Benefits of prone positioning for mechanically ventilated patients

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An article in the journal Anesthesiology describes the effects of prone positioning on oesophageal pressures in mechanically ventilated patients. In healthy patients during general anaesthesia, switching from the supine to the prone position was associated with an increase in end-expiratory transpulmonary (distending) pressure and lung volume, which may account for its benefit in acute respiratory distress syndrome (ARDS), according to the article.

Lung protective strategies to minimise lung injury and promote recovery from ARDS have sought to minimise both volutrauma (barotrauma) due to overdistension as well as cyclic alveolar collapse from underexpansion, both of which promote lung injury. Oesophageal manometry can be used to guide ventilator management in severe ARDS, and this strategy was shown to improve oxygenation and lung compliance. 

"To our knowledge, the use of oesophageal manometry in prone ventilated patients during general anaesthesia has not been described," the article authors say. "Our objective was to characterise effects of prone positioning on oesophageal pressures, transpulmonary pressure, and lung volume, thereby assessing the potential utility of oesophageal pressure measurements in setting positive end-expiratory pressure (PEEP) in prone patients." 

This study included 16 patients undergoing spine surgery during general anaesthesia and neuromuscular blockade. The authors measured airway pressure, oesophageal pressures, airflow, and volume, and calculated the expiratory reserve volume and the elastances of the lung and chest wall in supine and prone positions. The study's key findings include:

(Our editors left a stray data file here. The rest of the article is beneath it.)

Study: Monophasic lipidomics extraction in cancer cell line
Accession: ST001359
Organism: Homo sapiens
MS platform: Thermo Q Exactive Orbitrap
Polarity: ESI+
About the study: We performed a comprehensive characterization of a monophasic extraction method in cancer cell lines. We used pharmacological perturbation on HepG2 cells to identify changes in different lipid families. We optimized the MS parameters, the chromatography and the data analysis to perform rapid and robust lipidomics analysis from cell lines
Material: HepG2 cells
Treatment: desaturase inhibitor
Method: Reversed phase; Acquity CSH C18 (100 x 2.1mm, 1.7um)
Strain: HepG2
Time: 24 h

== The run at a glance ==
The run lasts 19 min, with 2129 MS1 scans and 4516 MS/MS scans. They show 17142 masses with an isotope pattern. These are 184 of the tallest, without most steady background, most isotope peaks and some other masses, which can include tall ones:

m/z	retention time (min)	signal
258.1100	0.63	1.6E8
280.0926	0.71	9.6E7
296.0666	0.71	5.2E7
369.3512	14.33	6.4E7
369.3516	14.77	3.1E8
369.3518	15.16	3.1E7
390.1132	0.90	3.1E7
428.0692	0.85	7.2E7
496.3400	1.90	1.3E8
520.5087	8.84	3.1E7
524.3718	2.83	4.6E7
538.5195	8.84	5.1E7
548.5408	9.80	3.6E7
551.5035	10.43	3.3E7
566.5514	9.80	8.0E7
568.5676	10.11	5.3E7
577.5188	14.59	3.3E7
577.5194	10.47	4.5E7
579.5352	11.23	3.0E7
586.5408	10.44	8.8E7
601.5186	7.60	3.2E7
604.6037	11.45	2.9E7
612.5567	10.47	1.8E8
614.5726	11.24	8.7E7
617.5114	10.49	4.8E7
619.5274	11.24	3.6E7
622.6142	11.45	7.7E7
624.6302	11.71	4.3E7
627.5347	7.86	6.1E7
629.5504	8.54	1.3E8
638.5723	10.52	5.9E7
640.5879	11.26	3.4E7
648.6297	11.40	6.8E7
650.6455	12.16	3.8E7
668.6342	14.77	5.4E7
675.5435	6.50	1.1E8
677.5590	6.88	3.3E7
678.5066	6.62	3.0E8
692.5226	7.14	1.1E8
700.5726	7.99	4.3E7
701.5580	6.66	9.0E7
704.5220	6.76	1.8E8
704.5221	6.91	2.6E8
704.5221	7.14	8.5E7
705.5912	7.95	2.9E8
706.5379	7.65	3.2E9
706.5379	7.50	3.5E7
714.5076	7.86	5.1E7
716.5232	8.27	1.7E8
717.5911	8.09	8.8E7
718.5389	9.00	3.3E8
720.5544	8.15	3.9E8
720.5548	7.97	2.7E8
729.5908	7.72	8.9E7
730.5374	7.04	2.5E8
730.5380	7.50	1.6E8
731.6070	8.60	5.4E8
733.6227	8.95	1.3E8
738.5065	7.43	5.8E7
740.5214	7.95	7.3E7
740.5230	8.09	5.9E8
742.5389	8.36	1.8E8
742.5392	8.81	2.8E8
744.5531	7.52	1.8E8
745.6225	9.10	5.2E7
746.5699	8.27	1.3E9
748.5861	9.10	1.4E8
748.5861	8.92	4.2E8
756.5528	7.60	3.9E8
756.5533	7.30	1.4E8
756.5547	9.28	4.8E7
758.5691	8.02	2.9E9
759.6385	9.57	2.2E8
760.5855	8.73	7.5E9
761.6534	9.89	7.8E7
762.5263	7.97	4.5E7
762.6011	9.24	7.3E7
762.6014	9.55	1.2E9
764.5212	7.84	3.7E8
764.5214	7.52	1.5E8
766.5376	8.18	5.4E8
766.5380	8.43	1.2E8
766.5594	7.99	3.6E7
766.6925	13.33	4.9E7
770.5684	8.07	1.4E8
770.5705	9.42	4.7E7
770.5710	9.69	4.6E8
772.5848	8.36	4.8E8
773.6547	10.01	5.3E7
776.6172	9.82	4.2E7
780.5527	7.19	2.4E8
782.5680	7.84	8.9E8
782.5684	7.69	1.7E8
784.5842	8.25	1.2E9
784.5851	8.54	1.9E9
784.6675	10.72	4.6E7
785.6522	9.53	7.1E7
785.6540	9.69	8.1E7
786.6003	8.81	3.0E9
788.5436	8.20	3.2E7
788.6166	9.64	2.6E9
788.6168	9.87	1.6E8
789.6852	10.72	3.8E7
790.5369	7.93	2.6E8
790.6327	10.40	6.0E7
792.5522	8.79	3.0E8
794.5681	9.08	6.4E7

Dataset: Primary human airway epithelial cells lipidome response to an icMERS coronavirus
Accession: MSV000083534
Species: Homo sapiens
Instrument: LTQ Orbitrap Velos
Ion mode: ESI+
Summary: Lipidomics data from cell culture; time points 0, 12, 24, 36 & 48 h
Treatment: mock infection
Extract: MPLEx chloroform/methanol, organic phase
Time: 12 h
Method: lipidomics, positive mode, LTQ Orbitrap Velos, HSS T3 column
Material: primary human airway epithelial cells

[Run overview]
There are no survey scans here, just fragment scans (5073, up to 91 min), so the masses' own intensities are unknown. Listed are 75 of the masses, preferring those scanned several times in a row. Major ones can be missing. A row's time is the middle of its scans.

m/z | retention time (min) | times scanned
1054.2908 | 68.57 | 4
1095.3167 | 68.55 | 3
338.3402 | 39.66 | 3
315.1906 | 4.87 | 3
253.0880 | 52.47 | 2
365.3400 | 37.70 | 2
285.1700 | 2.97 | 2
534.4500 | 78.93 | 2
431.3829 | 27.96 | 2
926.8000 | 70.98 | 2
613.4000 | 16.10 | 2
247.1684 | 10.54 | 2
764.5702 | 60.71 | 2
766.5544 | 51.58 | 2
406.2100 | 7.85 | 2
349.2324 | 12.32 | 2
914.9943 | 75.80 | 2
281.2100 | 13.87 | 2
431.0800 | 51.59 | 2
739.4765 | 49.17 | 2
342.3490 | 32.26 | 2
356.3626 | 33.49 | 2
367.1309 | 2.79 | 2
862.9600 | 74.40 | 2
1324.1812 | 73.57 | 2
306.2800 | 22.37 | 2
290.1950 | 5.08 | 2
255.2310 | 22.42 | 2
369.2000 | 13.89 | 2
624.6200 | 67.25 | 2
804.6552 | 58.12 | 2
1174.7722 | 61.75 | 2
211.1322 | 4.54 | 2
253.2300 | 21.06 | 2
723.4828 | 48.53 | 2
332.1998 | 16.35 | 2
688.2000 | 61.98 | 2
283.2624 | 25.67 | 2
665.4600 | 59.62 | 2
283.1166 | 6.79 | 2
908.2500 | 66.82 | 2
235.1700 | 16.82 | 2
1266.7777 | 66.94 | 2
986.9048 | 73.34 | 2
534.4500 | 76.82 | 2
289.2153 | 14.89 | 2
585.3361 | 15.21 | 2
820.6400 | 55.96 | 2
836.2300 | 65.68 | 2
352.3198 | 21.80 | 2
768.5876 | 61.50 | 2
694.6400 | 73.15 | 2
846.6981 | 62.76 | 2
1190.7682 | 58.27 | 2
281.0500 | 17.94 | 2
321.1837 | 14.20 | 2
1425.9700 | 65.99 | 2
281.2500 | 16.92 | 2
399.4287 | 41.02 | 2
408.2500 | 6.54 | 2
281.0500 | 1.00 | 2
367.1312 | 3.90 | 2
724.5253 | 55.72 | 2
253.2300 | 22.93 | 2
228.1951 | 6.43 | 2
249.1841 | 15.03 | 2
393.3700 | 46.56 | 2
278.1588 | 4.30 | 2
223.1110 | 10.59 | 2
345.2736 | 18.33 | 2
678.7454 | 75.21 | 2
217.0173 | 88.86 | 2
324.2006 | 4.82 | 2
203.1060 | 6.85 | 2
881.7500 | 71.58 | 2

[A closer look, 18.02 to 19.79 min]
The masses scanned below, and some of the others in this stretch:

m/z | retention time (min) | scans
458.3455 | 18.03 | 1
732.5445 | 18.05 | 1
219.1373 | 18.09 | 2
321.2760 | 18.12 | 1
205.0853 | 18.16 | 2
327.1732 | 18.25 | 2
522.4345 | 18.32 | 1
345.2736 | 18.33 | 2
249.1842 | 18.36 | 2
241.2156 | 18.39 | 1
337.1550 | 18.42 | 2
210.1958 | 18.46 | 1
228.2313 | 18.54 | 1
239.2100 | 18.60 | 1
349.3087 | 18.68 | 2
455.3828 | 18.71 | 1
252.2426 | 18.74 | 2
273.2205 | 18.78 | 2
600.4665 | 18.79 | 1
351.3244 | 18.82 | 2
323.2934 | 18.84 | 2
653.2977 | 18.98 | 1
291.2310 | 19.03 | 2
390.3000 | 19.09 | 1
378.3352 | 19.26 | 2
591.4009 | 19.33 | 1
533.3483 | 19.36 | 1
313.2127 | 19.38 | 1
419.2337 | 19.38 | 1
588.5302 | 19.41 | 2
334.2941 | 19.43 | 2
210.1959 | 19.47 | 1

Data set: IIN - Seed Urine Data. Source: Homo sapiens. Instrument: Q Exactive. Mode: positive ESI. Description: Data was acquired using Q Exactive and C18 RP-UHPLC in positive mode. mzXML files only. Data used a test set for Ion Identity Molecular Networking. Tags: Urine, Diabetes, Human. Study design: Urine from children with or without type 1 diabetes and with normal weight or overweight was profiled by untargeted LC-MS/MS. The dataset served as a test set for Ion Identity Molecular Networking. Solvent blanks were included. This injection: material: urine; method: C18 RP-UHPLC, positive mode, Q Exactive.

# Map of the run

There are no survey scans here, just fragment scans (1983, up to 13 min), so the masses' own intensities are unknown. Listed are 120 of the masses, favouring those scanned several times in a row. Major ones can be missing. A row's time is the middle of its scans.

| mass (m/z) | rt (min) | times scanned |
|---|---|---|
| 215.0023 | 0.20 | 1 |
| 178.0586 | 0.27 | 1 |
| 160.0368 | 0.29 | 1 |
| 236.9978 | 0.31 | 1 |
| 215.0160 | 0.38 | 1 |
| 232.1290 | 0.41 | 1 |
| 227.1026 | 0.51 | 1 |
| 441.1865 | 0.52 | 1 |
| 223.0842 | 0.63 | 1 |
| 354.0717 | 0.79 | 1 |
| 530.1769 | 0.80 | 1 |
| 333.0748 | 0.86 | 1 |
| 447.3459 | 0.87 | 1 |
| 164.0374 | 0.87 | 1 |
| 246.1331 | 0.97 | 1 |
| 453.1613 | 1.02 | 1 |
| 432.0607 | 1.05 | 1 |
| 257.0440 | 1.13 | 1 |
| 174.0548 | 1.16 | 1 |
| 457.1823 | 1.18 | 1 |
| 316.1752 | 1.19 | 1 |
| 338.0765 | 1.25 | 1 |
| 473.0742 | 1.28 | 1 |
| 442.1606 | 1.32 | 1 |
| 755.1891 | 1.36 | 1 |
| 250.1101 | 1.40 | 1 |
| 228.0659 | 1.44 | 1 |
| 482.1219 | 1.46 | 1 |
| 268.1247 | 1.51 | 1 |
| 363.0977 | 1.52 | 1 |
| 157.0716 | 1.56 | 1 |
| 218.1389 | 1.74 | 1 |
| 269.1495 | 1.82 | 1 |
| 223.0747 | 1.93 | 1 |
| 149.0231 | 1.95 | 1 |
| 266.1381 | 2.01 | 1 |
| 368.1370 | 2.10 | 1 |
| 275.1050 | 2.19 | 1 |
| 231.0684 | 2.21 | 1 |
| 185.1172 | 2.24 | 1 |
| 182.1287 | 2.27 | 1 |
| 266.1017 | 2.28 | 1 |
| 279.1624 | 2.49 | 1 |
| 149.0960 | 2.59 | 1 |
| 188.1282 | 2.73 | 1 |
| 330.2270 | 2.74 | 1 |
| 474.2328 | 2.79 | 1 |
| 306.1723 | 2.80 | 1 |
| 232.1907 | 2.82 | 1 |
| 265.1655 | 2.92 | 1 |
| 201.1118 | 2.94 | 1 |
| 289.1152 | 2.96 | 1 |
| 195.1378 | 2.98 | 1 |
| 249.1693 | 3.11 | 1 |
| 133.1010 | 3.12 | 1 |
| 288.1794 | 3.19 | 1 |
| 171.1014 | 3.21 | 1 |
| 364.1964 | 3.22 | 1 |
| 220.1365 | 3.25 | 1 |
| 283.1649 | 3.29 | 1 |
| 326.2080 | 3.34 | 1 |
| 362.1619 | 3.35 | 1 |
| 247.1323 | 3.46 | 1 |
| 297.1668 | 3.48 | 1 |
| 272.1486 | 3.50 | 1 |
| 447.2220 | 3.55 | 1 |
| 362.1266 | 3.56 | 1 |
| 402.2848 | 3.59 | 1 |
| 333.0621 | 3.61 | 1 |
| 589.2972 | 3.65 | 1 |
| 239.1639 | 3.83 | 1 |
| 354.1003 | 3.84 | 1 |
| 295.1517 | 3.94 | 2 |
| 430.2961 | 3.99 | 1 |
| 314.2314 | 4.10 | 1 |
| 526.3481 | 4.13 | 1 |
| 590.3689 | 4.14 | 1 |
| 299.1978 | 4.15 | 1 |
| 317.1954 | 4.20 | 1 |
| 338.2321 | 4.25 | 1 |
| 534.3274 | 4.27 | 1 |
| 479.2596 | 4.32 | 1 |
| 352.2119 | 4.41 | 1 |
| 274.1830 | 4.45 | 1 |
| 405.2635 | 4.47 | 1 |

• Oesophageal pressures at end expiration with 0 cm H2O PEEP decreased from supine to prone by 5.64 cm H2O (95% CI, 3.37 to 7.90; P < 0.0001). 
  • Expiratory reserve volume measured at relaxation volume increased from supine to prone by 0.15 l (interquartile range, 0.25, 0.10; P = 0.003). 
  • Chest wall elastance increased from supine to prone by 7.32 (95% CI, 4.77 to 9.87) cm H2O/l at PEEP 0 (P < 0.0001) and 6.66 cm H2O/l (95% CI, 3.91 to 9.41) at PEEP 7 (P = 0.0002). 
  • Median driving pressure, the change in airway pressure from end expiration to end-inspiratory plateau, increased in the prone position at PEEP 0 (3.70 cm H2O; 95% CI, 1.74 to 5.66; P = 0.001) and PEEP 7 (3.90 cm H2O; 95% CI, 2.72 to 5.09; P < 0.0001).

"These findings suggest that the prone position could recruit lung volume in patients with ARDS by increasing transpulmonary pressure at a given PEEP," the authors write. "Use of oesophageal manometry in prone patients may allow titration of ventilator settings specific to a patient’s physiology, and could elucidate the mechanisms of improved lung recruitment." 

Although oesophageal pressure is known to be artefactually increased in the supine position because of the weight of mediastinal structures, the authors note, the observed increase could not be simply due to artefact because lung volume also increased.

"Given the average elastance of the lung in our patients, this increase in transpulmonary pressure should have resulted in a 300-ml average increase in lung volume. However, we found that the volume of the lungs at relaxation volume increased by an average of 190ml, which is somewhat less. This discrepancy may be due to the known artefact, which would cause the increase in lung volume associated with assumption of the prone position to be less than that predicted by the increase in transpulmonary pressure," the authors explain.

The authors also point out that changes in relaxation lung volume on assuming the prone position may be affected by both disease process and the structure of the operating bed.

Image Credit: Wikimedia Commons 

References:

Kumaresan A et al. (2018) Effects of Prone Positioning on Transpulmonary Pressures and End-expiratory Volumes in Patients without Lung Disease. Anesthesiology 6 2018, Vol.128, 1187-1192. doi:10.1097/ALN.0000000000002159

Published on : Wed, 13 Jun 2018



Prone positioning, mechanically ventilated patients, oesophageal pressures, supine positioning An article in the journal Anesthesiology describes the effects of prone positioning on oesophageal pressures in mechanically ventilated patients. In healthy patients during general anaesthesia, switching from the supine to the prone position was associate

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